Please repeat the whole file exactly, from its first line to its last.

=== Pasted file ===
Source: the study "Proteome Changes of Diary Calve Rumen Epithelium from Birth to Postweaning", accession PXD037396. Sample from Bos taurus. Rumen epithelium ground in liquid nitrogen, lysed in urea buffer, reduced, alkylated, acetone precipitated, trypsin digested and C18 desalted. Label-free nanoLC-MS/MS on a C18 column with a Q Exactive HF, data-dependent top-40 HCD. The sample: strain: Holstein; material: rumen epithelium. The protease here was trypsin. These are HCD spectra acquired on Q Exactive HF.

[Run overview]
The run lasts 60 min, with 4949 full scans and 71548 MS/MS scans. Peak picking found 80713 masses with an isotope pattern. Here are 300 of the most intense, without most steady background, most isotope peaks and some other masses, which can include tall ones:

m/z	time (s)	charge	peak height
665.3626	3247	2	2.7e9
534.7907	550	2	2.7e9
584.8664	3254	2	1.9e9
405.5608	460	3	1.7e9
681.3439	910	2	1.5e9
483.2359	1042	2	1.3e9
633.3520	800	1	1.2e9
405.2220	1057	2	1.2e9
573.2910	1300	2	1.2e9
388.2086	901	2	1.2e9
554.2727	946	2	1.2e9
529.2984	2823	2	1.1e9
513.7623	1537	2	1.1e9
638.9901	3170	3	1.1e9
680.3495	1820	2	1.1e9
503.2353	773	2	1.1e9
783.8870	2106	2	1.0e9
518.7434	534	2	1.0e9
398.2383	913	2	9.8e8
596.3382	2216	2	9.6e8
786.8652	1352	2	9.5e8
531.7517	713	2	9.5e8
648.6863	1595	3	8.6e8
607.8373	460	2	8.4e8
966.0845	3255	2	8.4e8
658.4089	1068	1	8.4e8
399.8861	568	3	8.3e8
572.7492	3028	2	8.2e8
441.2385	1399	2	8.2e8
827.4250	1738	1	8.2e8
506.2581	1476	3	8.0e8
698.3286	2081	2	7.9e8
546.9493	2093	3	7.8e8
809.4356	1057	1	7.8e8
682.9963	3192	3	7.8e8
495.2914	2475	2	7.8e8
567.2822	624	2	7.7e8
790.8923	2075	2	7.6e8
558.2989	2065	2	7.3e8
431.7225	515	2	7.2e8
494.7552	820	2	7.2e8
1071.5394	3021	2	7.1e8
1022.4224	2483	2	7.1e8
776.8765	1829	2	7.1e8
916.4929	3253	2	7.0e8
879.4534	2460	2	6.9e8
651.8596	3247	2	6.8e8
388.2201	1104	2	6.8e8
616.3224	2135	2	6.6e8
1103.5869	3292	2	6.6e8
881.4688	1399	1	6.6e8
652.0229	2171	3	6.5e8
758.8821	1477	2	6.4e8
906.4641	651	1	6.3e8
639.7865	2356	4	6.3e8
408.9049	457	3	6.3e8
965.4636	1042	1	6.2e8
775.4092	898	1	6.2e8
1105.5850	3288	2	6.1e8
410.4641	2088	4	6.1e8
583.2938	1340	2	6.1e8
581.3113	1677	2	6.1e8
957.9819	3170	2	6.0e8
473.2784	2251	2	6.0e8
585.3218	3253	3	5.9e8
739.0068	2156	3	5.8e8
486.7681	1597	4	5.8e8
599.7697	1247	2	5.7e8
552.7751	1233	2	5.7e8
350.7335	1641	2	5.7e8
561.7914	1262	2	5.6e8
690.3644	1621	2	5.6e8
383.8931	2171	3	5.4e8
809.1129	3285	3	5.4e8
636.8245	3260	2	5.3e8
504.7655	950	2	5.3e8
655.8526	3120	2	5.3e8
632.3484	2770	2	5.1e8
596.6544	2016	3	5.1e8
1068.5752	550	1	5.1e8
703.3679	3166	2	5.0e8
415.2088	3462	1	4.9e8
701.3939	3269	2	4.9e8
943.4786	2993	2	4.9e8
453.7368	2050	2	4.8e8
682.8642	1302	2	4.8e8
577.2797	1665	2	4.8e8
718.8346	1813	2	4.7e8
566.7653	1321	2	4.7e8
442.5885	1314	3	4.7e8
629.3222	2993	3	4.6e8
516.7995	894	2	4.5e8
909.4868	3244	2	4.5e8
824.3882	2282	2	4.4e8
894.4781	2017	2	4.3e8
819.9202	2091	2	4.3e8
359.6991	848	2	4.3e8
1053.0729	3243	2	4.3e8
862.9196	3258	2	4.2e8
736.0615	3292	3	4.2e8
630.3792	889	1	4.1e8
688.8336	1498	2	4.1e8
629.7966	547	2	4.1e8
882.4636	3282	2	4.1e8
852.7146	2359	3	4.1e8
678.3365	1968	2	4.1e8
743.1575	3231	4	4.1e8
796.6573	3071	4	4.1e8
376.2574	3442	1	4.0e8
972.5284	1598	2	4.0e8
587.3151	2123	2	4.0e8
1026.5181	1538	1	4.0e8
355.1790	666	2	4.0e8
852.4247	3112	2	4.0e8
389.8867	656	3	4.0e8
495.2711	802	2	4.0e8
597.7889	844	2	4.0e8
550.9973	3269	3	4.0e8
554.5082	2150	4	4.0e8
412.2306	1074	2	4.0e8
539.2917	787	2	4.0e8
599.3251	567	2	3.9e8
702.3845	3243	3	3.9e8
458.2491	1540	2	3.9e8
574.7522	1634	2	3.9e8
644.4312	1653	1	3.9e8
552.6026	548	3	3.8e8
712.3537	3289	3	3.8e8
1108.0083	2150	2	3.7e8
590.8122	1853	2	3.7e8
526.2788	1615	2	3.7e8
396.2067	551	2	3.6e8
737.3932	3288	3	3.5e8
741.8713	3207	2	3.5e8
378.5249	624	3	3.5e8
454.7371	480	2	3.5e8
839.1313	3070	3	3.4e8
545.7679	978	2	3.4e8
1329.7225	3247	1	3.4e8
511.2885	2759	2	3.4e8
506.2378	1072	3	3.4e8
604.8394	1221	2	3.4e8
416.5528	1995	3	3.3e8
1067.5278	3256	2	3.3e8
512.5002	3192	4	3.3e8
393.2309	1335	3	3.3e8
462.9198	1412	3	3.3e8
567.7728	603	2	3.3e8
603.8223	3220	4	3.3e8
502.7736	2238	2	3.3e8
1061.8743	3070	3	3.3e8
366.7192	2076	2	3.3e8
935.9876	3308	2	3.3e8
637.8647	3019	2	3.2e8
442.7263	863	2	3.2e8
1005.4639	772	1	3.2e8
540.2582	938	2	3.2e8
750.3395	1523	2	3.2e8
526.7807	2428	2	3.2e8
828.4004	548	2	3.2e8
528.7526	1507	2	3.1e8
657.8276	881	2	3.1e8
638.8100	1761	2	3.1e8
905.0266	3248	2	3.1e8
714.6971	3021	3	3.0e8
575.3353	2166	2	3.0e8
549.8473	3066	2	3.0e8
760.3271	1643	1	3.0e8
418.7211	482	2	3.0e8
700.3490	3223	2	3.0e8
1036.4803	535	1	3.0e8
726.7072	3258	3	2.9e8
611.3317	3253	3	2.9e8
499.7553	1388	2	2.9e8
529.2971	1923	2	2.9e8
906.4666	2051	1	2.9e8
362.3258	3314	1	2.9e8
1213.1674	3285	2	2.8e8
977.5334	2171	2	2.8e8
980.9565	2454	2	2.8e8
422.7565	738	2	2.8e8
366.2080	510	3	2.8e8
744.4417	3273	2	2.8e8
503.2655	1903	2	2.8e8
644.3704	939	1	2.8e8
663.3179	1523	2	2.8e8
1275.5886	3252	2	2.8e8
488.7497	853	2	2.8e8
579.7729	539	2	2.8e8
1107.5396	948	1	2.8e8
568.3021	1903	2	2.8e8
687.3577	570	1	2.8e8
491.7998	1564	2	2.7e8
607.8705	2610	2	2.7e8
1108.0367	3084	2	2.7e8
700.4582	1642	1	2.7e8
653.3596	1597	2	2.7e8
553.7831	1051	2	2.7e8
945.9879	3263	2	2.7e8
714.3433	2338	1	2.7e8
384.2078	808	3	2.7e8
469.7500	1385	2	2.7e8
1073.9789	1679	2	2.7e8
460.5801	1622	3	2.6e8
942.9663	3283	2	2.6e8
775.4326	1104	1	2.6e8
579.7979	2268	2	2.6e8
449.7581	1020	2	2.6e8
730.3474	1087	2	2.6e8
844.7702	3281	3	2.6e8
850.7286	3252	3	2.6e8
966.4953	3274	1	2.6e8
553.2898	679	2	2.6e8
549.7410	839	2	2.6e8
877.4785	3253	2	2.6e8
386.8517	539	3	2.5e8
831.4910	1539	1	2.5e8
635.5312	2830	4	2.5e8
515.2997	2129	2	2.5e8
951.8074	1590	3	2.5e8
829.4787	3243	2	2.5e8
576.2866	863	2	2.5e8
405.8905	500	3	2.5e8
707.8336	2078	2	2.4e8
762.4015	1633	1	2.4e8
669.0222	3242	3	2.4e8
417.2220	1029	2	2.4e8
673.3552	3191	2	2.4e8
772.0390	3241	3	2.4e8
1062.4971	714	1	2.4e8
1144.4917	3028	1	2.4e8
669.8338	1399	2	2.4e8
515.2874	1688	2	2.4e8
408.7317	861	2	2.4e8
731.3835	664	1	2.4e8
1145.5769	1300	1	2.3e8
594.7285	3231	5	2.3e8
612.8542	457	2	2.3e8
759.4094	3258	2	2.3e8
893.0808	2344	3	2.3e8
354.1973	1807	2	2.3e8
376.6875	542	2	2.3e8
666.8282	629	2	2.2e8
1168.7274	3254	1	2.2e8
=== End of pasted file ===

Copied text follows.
Source: the study "Proteome Changes of Diary Calve Rumen Epithelium from Birth to Postweaning", accession PXD037396. Sample from Bos taurus. Rumen epithelium ground in liquid nitrogen, lysed in urea buffer, reduced, alkylated, acetone precipitated, trypsin digested and C18 desalted. Label-free nanoLC-MS/MS on a C18 column with a Q Exactive HF, data-dependent top-40 HCD. The sample: strain: Holstein; material: rumen epithelium. The protease here was trypsin. These are HCD spectra acquired on Q Exactive HF.

[Run overview]
The run lasts 60 min, with 4949 full scans and 71548 MS/MS scans. Peak picking found 80713 masses with an isotope pattern. Here are 300 of the most intense, without most steady background, most isotope peaks and some other masses, which can include tall ones:

m/z	time (s)	charge	peak height
665.3626	3247	2	2.7e9
534.7907	550	2	2.7e9
584.8664	3254	2	1.9e9
405.5608	460	3	1.7e9
681.3439	910	2	1.5e9
483.2359	1042	2	1.3e9
633.3520	800	1	1.2e9
405.2220	1057	2	1.2e9
573.2910	1300	2	1.2e9
388.2086	901	2	1.2e9
554.2727	946	2	1.2e9
529.2984	2823	2	1.1e9
513.7623	1537	2	1.1e9
638.9901	3170	3	1.1e9
680.3495	1820	2	1.1e9
503.2353	773	2	1.1e9
783.8870	2106	2	1.0e9
518.7434	534	2	1.0e9
398.2383	913	2	9.8e8
596.3382	2216	2	9.6e8
786.8652	1352	2	9.5e8
531.7517	713	2	9.5e8
648.6863	1595	3	8.6e8
607.8373	460	2	8.4e8
966.0845	3255	2	8.4e8
658.4089	1068	1	8.4e8
399.8861	568	3	8.3e8
572.7492	3028	2	8.2e8
441.2385	1399	2	8.2e8
827.4250	1738	1	8.2e8
506.2581	1476	3	8.0e8
698.3286	2081	2	7.9e8
546.9493	2093	3	7.8e8
809.4356	1057	1	7.8e8
682.9963	3192	3	7.8e8
495.2914	2475	2	7.8e8
567.2822	624	2	7.7e8
790.8923	2075	2	7.6e8
558.2989	2065	2	7.3e8
431.7225	515	2	7.2e8
494.7552	820	2	7.2e8
1071.5394	3021	2	7.1e8
1022.4224	2483	2	7.1e8
776.8765	1829	2	7.1e8
916.4929	3253	2	7.0e8
879.4534	2460	2	6.9e8
651.8596	3247	2	6.8e8
388.2201	1104	2	6.8e8
616.3224	2135	2	6.6e8
1103.5869	3292	2	6.6e8
881.4688	1399	1	6.6e8
652.0229	2171	3	6.5e8
758.8821	1477	2	6.4e8
906.4641	651	1	6.3e8
639.7865	2356	4	6.3e8
408.9049	457	3	6.3e8
965.4636	1042	1	6.2e8
775.4092	898	1	6.2e8
1105.5850	3288	2	6.1e8
410.4641	2088	4	6.1e8
583.2938	1340	2	6.1e8
581.3113	1677	2	6.1e8
957.9819	3170	2	6.0e8
473.2784	2251	2	6.0e8
585.3218	3253	3	5.9e8
739.0068	2156	3	5.8e8
486.7681	1597	4	5.8e8
599.7697	1247	2	5.7e8
552.7751	1233	2	5.7e8
350.7335	1641	2	5.7e8
561.7914	1262	2	5.6e8
690.3644	1621	2	5.6e8
383.8931	2171	3	5.4e8
809.1129	3285	3	5.4e8
636.8245	3260	2	5.3e8
504.7655	950	2	5.3e8
655.8526	3120	2	5.3e8
632.3484	2770	2	5.1e8
596.6544	2016	3	5.1e8
1068.5752	550	1	5.1e8
703.3679	3166	2	5.0e8
415.2088	3462	1	4.9e8
701.3939	3269	2	4.9e8
943.4786	2993	2	4.9e8
453.7368	2050	2	4.8e8
682.8642	1302	2	4.8e8
577.2797	1665	2	4.8e8
718.8346	1813	2	4.7e8
566.7653	1321	2	4.7e8
442.5885	1314	3	4.7e8
629.3222	2993	3	4.6e8
516.7995	894	2	4.5e8
909.4868	3244	2	4.5e8
824.3882	2282	2	4.4e8
894.4781	2017	2	4.3e8
819.9202	2091	2	4.3e8
359.6991	848	2	4.3e8
1053.0729	3243	2	4.3e8
862.9196	3258	2	4.2e8
736.0615	3292	3	4.2e8
630.3792	889	1	4.1e8
688.8336	1498	2	4.1e8
629.7966	547	2	4.1e8
882.4636	3282	2	4.1e8
852.7146	2359	3	4.1e8
678.3365	1968	2	4.1e8
743.1575	3231	4	4.1e8
796.6573	3071	4	4.1e8
376.2574	3442	1	4.0e8
972.5284	1598	2	4.0e8
587.3151	2123	2	4.0e8
1026.5181	1538	1	4.0e8
355.1790	666	2	4.0e8
852.4247	3112	2	4.0e8
389.8867	656	3	4.0e8
495.2711	802	2	4.0e8
597.7889	844	2	4.0e8
550.9973	3269	3	4.0e8
554.5082	2150	4	4.0e8
412.2306	1074	2	4.0e8
539.2917	787	2	4.0e8
599.3251	567	2	3.9e8
702.3845	3243	3	3.9e8
458.2491	1540	2	3.9e8
574.7522	1634	2	3.9e8
644.4312	1653	1	3.9e8
552.6026	548	3	3.8e8
712.3537	3289	3	3.8e8
1108.0083	2150	2	3.7e8
590.8122	1853	2	3.7e8
526.2788	1615	2	3.7e8
396.2067	551	2	3.6e8
737.3932	3288	3	3.5e8
741.8713	3207	2	3.5e8
378.5249	624	3	3.5e8
454.7371	480	2	3.5e8
839.1313	3070	3	3.4e8
545.7679	978	2	3.4e8
1329.7225	3247	1	3.4e8
511.2885	2759	2	3.4e8
506.2378	1072	3	3.4e8
604.8394	1221	2	3.4e8
416.5528	1995	3	3.3e8
1067.5278	3256	2	3.3e8
512.5002	3192	4	3.3e8
393.2309	1335	3	3.3e8
462.9198	1412	3	3.3e8
567.7728	603	2	3.3e8
603.8223	3220	4	3.3e8
502.7736	2238	2	3.3e8
1061.8743	3070	3	3.3e8
366.7192	2076	2	3.3e8
935.9876	3308	2	3.3e8
637.8647	3019	2	3.2e8
442.7263	863	2	3.2e8
1005.4639	772	1	3.2e8
540.2582	938	2	3.2e8
750.3395	1523	2	3.2e8
526.7807	2428	2	3.2e8
828.4004	548	2	3.2e8
528.7526	1507	2	3.1e8
657.8276	881	2	3.1e8
638.8100	1761	2	3.1e8
905.0266	3248	2	3.1e8
714.6971	3021	3	3.0e8
575.3353	2166	2	3.0e8
549.8473	3066	2	3.0e8
760.3271	1643	1	3.0e8
418.7211	482	2	3.0e8
700.3490	3223	2	3.0e8
1036.4803	535	1	3.0e8
726.7072	3258	3	2.9e8
611.3317	3253	3	2.9e8
499.7553	1388	2	2.9e8
529.2971	1923	2	2.9e8
906.4666	2051	1	2.9e8
362.3258	3314	1	2.9e8
1213.1674	3285	2	2.8e8
977.5334	2171	2	2.8e8
980.9565	2454	2	2.8e8
422.7565	738	2	2.8e8
366.2080	510	3	2.8e8
744.4417	3273	2	2.8e8
503.2655	1903	2	2.8e8
644.3704	939	1	2.8e8
663.3179	1523	2	2.8e8
1275.5886	3252	2	2.8e8
488.7497	853	2	2.8e8
579.7729	539	2	2.8e8
1107.5396	948	1	2.8e8
568.3021	1903	2	2.8e8
687.3577	570	1	2.8e8
491.7998	1564	2	2.7e8
607.8705	2610	2	2.7e8
1108.0367	3084	2	2.7e8
700.4582	1642	1	2.7e8
653.3596	1597	2	2.7e8
553.7831	1051	2	2.7e8
945.9879	3263	2	2.7e8
714.3433	2338	1	2.7e8
384.2078	808	3	2.7e8
469.7500	1385	2	2.7e8
1073.9789	1679	2	2.7e8
460.5801	1622	3	2.6e8
942.9663	3283	2	2.6e8
775.4326	1104	1	2.6e8
579.7979	2268	2	2.6e8
449.7581	1020	2	2.6e8
730.3474	1087	2	2.6e8
844.7702	3281	3	2.6e8
850.7286	3252	3	2.6e8
966.4953	3274	1	2.6e8
553.2898	679	2	2.6e8
549.7410	839	2	2.6e8
877.4785	3253	2	2.6e8
386.8517	539	3	2.5e8
831.4910	1539	1	2.5e8
635.5312	2830	4	2.5e8
515.2997	2129	2	2.5e8
951.8074	1590	3	2.5e8
829.4787	3243	2	2.5e8
576.2866	863	2	2.5e8
405.8905	500	3	2.5e8
707.8336	2078	2	2.4e8
762.4015	1633	1	2.4e8
669.0222	3242	3	2.4e8
417.2220	1029	2	2.4e8
673.3552	3191	2	2.4e8
772.0390	3241	3	2.4e8
1062.4971	714	1	2.4e8
1144.4917	3028	1	2.4e8
669.8338	1399	2	2.4e8
515.2874	1688	2	2.4e8
408.7317	861	2	2.4e8
731.3835	664	1	2.4e8
1145.5769	1300	1	2.3e8
594.7285	3231	5	2.3e8
612.8542	457	2	2.3e8
759.4094	3258	2	2.3e8
893.0808	2344	3	2.3e8
354.1973	1807	2	2.3e8
376.6875	542	2	2.3e8
666.8282	629	2	2.2e8
1168.7274	3254	1	2.2e8